Locals attending a political meeting in the town of Tokmok, some 60km from Bishkek, Kyrgyzstan, recently. Radicalism and extremism can be overcome by strengthening the legitimacy, secular nature and legal system of the state, and preserving its local culture, language and identity. AFP PIC

KYRGYZSTAN, situated in the Caucasus region of Central Asia, got its independence from the former Soviet Union some 20 years ago.

The country went through two revolutions and a massive street protest during its fight to become a democratic state.

Today, the country is a multi-state parliamentary democracy home to some six million citizens, many of whom are Muslims living in harmony with other religious groups.

On Sept 28-29 this year, the Kyrgyz government organised the first-ever conference on “Islam in a Modern Secular State” in Bishkek, Kyrgyz Republic.

The conference was initiated by the President’s Office, State Commission on Religious Affairs and Foreign Affairs Ministry.

About 200 participants from Europe, America and Asia attended the event.

Religious scholars and counterterrorism experts attended the conference to address the interaction between state and religion and threats related to religious radicalisation, extremism, terrorism and countering violent extremism.

Many countries, including the Kyrgyz Republic, made efforts to develop and implement effective measures and create models for the harmonious coexistence of religions and conflict-free development in the conditions of a modern secular state.

The current wave of radicalism and extremism, which uses religious slogans, can be overcome by strengthening the legitimacy, secular nature and legal system of the state, and preserving its local culture, language and identity, including civil identity.

The goal is to preserve the cultural identity of nation states to prevent the infiltration of radical ideas through religious values and increase the effectiveness of democratic governance in the religious sphere.

The Kyrgyz government’s Concept of State Policy regulated for 2014-2020 is based on the constitutional principle of a secular state under Article 1 of the constitution, which defines the state and its bodies to serve society as a whole, and Article 7, which clearly indicates that  “no religion can be established in the Kyrgyz Republic as a state or compulsory religion and that religion and all cults are separated from the state and interference of religious associations and clergymen in the activities of state bodies is prohibited”.

The Kyrgyz government identified key areas for the development of a methodological conceptual framework for implementing effective state policies in the religious domain.

A few aspects were implemented, including key concepts on the principles and values on which state policies in the religious sphere are based on; priority areas of state religious policies; areas of interaction between state and religion; and, strategies and mechanisms for implementing state policies in the religious sphere.

However, the implementation has not been able to prevent religious radicalisation and extremist and ethnic conflicts between Kyrgyz and Uzbeks who live in Kyrgyzstan.

Although Kyrgyzstan is a secular state, it is threatened by internal far-right groups and “invisible political hands” that are pushing for an Islamic state.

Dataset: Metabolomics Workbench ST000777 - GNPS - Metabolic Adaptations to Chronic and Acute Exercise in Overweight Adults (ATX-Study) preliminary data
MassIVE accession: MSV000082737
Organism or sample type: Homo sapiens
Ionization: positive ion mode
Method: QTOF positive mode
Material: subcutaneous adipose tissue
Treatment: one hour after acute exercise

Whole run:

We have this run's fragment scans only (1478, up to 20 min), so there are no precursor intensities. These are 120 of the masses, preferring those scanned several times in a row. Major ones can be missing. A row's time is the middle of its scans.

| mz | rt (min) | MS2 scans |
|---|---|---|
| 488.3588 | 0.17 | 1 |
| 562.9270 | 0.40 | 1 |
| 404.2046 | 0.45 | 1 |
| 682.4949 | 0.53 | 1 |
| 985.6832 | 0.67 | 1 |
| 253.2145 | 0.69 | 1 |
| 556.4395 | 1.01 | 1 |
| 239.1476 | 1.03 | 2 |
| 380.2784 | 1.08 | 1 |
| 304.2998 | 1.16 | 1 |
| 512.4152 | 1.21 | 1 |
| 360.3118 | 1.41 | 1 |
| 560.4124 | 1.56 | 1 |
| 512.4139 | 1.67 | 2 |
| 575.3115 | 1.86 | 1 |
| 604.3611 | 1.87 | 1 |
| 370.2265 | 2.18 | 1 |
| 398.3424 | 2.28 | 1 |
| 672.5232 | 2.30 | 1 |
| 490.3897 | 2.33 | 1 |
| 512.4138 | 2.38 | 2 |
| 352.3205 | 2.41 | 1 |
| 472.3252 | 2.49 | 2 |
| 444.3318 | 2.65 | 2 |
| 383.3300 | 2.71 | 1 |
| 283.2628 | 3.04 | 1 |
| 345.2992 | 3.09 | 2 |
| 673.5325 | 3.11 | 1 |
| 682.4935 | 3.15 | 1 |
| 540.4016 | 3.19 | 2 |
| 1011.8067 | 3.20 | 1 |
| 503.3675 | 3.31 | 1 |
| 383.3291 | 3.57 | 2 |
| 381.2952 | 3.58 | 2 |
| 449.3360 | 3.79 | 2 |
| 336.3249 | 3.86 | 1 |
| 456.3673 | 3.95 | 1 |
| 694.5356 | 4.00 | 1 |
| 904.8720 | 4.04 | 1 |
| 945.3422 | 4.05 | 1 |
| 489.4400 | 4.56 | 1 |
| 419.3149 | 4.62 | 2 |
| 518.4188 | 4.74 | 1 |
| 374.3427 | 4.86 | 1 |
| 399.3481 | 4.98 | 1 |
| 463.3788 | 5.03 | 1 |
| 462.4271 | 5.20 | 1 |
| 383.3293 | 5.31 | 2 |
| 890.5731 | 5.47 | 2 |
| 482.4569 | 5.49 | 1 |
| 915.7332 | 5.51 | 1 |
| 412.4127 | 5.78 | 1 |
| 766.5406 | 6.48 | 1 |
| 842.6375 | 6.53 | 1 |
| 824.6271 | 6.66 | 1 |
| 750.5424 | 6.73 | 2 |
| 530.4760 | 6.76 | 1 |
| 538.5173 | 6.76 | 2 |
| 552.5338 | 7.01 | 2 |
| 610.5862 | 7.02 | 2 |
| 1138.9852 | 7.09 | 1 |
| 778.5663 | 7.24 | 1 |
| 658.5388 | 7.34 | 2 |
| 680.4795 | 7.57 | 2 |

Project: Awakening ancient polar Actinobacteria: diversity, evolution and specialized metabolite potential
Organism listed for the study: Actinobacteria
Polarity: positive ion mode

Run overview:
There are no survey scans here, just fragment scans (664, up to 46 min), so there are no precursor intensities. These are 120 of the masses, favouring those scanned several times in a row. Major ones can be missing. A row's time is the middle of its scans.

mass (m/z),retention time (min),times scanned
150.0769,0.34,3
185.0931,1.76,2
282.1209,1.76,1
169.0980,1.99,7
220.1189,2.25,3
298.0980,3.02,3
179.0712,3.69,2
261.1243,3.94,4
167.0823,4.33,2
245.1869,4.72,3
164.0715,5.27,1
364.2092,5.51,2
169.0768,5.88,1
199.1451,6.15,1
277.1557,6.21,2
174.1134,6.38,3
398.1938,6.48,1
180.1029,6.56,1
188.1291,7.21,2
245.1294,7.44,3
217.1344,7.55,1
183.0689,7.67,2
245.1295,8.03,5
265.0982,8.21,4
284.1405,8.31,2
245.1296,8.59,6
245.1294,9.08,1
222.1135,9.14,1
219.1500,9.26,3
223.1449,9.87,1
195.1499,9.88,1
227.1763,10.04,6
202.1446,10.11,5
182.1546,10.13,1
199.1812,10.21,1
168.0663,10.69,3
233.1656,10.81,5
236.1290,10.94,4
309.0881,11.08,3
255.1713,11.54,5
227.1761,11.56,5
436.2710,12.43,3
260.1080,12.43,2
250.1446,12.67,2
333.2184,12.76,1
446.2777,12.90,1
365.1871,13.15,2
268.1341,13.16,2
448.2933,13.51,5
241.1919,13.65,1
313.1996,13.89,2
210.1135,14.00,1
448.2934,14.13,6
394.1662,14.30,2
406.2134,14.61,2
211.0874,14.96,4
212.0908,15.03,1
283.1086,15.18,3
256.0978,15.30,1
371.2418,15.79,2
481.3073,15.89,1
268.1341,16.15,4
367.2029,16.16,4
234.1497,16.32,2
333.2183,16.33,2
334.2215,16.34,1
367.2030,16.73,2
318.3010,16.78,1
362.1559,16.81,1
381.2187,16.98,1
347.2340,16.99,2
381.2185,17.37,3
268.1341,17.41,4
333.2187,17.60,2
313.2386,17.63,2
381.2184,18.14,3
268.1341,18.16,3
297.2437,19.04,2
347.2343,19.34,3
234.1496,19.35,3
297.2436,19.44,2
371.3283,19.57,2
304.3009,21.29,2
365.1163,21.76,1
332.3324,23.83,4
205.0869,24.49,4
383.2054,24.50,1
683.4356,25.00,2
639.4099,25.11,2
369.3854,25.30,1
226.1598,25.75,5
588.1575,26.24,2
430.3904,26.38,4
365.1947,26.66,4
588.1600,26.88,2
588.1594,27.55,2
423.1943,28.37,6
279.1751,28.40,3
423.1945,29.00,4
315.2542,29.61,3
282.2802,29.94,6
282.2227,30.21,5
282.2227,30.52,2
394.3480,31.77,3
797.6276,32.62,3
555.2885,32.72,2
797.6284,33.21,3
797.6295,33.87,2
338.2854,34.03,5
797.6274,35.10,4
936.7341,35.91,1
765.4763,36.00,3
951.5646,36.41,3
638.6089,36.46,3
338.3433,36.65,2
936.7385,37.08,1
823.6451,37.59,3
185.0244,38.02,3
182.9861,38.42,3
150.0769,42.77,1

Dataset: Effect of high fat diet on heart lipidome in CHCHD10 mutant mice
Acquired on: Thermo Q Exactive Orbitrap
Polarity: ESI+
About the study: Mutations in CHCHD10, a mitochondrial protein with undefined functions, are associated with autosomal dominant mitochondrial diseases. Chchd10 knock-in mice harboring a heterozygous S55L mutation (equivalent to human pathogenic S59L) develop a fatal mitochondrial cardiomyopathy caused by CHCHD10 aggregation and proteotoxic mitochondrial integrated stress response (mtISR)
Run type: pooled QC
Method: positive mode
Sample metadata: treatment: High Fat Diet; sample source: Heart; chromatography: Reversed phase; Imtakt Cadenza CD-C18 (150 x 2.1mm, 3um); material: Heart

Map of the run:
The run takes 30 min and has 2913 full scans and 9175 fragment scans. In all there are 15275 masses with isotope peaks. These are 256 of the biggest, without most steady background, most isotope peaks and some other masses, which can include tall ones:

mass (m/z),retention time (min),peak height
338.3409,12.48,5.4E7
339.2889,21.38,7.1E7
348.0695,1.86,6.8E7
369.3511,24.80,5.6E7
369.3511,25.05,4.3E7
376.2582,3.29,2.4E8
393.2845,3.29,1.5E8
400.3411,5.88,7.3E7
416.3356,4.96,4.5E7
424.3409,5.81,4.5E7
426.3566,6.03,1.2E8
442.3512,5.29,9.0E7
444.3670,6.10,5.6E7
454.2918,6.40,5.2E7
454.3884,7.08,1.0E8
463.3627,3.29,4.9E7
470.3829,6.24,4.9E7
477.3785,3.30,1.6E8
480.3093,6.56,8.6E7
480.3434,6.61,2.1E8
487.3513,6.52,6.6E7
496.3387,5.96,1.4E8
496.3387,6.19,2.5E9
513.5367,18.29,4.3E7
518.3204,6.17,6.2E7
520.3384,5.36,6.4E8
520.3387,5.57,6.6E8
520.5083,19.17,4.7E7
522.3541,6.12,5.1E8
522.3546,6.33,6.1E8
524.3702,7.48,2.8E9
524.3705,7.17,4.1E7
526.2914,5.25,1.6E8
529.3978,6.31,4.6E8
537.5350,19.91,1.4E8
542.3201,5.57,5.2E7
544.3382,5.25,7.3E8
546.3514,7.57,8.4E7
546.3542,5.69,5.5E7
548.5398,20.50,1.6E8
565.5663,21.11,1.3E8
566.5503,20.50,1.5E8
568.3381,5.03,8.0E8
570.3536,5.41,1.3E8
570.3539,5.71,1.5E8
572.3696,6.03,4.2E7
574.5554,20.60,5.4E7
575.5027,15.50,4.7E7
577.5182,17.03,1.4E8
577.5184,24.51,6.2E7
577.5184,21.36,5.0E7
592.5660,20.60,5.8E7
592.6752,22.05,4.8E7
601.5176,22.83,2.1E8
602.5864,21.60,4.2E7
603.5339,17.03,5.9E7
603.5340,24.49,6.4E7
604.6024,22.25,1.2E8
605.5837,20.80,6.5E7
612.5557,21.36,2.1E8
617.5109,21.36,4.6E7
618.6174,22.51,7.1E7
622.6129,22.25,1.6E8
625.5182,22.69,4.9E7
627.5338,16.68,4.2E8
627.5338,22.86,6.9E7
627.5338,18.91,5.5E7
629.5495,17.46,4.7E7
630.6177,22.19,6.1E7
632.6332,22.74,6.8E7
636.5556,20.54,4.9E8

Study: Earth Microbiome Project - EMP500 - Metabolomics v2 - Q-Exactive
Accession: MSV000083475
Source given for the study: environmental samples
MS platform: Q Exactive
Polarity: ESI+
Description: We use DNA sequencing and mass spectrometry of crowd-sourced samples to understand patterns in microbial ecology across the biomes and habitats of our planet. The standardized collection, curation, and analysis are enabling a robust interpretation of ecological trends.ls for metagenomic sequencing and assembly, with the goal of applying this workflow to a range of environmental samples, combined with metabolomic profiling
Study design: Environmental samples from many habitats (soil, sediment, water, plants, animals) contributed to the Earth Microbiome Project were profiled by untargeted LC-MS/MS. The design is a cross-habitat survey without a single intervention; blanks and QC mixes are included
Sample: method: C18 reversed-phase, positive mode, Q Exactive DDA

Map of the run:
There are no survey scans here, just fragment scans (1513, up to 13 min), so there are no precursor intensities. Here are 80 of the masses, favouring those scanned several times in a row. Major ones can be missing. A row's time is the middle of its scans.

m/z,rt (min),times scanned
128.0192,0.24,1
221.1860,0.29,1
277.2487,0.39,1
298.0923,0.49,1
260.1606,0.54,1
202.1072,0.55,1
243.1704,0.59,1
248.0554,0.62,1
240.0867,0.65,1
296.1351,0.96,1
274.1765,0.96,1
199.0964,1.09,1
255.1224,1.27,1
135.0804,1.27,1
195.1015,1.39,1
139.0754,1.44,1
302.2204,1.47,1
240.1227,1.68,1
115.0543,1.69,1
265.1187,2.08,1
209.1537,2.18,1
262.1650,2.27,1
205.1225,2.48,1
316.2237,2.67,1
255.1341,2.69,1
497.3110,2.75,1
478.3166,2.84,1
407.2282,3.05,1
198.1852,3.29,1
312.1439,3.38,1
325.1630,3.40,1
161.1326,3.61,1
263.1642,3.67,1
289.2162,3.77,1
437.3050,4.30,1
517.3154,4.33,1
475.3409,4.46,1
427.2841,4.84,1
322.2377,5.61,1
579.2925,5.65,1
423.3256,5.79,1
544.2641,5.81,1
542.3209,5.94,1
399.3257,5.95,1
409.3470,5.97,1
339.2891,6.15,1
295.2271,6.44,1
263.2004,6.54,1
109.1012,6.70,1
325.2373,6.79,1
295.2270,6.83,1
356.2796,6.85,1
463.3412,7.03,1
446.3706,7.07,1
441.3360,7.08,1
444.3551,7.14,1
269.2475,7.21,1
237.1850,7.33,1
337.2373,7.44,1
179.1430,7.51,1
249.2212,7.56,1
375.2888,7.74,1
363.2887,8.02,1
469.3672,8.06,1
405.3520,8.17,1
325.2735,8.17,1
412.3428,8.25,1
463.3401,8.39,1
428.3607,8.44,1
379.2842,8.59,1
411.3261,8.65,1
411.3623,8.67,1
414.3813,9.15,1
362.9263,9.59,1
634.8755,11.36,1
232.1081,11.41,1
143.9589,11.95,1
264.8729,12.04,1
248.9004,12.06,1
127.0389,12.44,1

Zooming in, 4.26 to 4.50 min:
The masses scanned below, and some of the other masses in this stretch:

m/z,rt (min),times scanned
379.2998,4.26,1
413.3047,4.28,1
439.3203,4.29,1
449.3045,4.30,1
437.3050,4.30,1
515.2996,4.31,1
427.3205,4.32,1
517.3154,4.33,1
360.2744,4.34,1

This, coupled with a radical religious group Hizbut-Thrir’s ties to ethnic Uzbeks in the Kyrgyz region and the recruitment of some 500 Kyrgyz nationals by the Islamic State, pose a serious threat to the secular state.

The Kyrgyz government is concerned with the growing rate of radicalisation in the country and is finding ways to curtail the threat within its democratic values and principles.

The Caucasus region has seen an increase in ethnic conflicts and violence after the fall of the Soviet Union.

These conflicts have also seen terrorist groups, such as al-Qaeda, and regional terrorist groups infiltrating and battling for control of the region.

The threat of radicalisation in the Kyrgyz Republic is compounded by the lack of deep understanding and varied interpretations of Islam by a marginalised group of the population.

Based on my understanding after speaking with the local community, locals fear that Islamisation will undermine their traditions, cultures and values.

With such threats, the republic has taken proactive measures to maintain a secular state and ensure that religion will not be the determining factor in its governance.

The assurance provided for in Article 1 and 7 of the constitution prevents any internal and external influence from destabilising the democratic and secular state of the republic.

Hence, the Kyrgyz government is establishing a permanent international platform in Bishkek to address threats in the republic and Caucasus region with experts to address the interaction between state and religion, as well as security threats from terrorism, radicalisation, extremism and counter measures.

The Kyrgyz government, in its quest to foster peace, security and tolerance, has embarked on a multi-level approach to broaden international cooperation and sharing of experience of states in regulating religion.

In line with these principles, the International Association for Counterterrorism and Security Professionals, Centre for Security Studies, in its participation in the conference on “Islam in a Modern Secular State” and in the declaration of the conference, has pledged to support the initiatives of the Kyrgyz Republic.

The writer, a national security and counterterrorism expert, is Southeast Asia regional director for the International Association for Counterterrorism and Security Professionals, Centre for Security Studies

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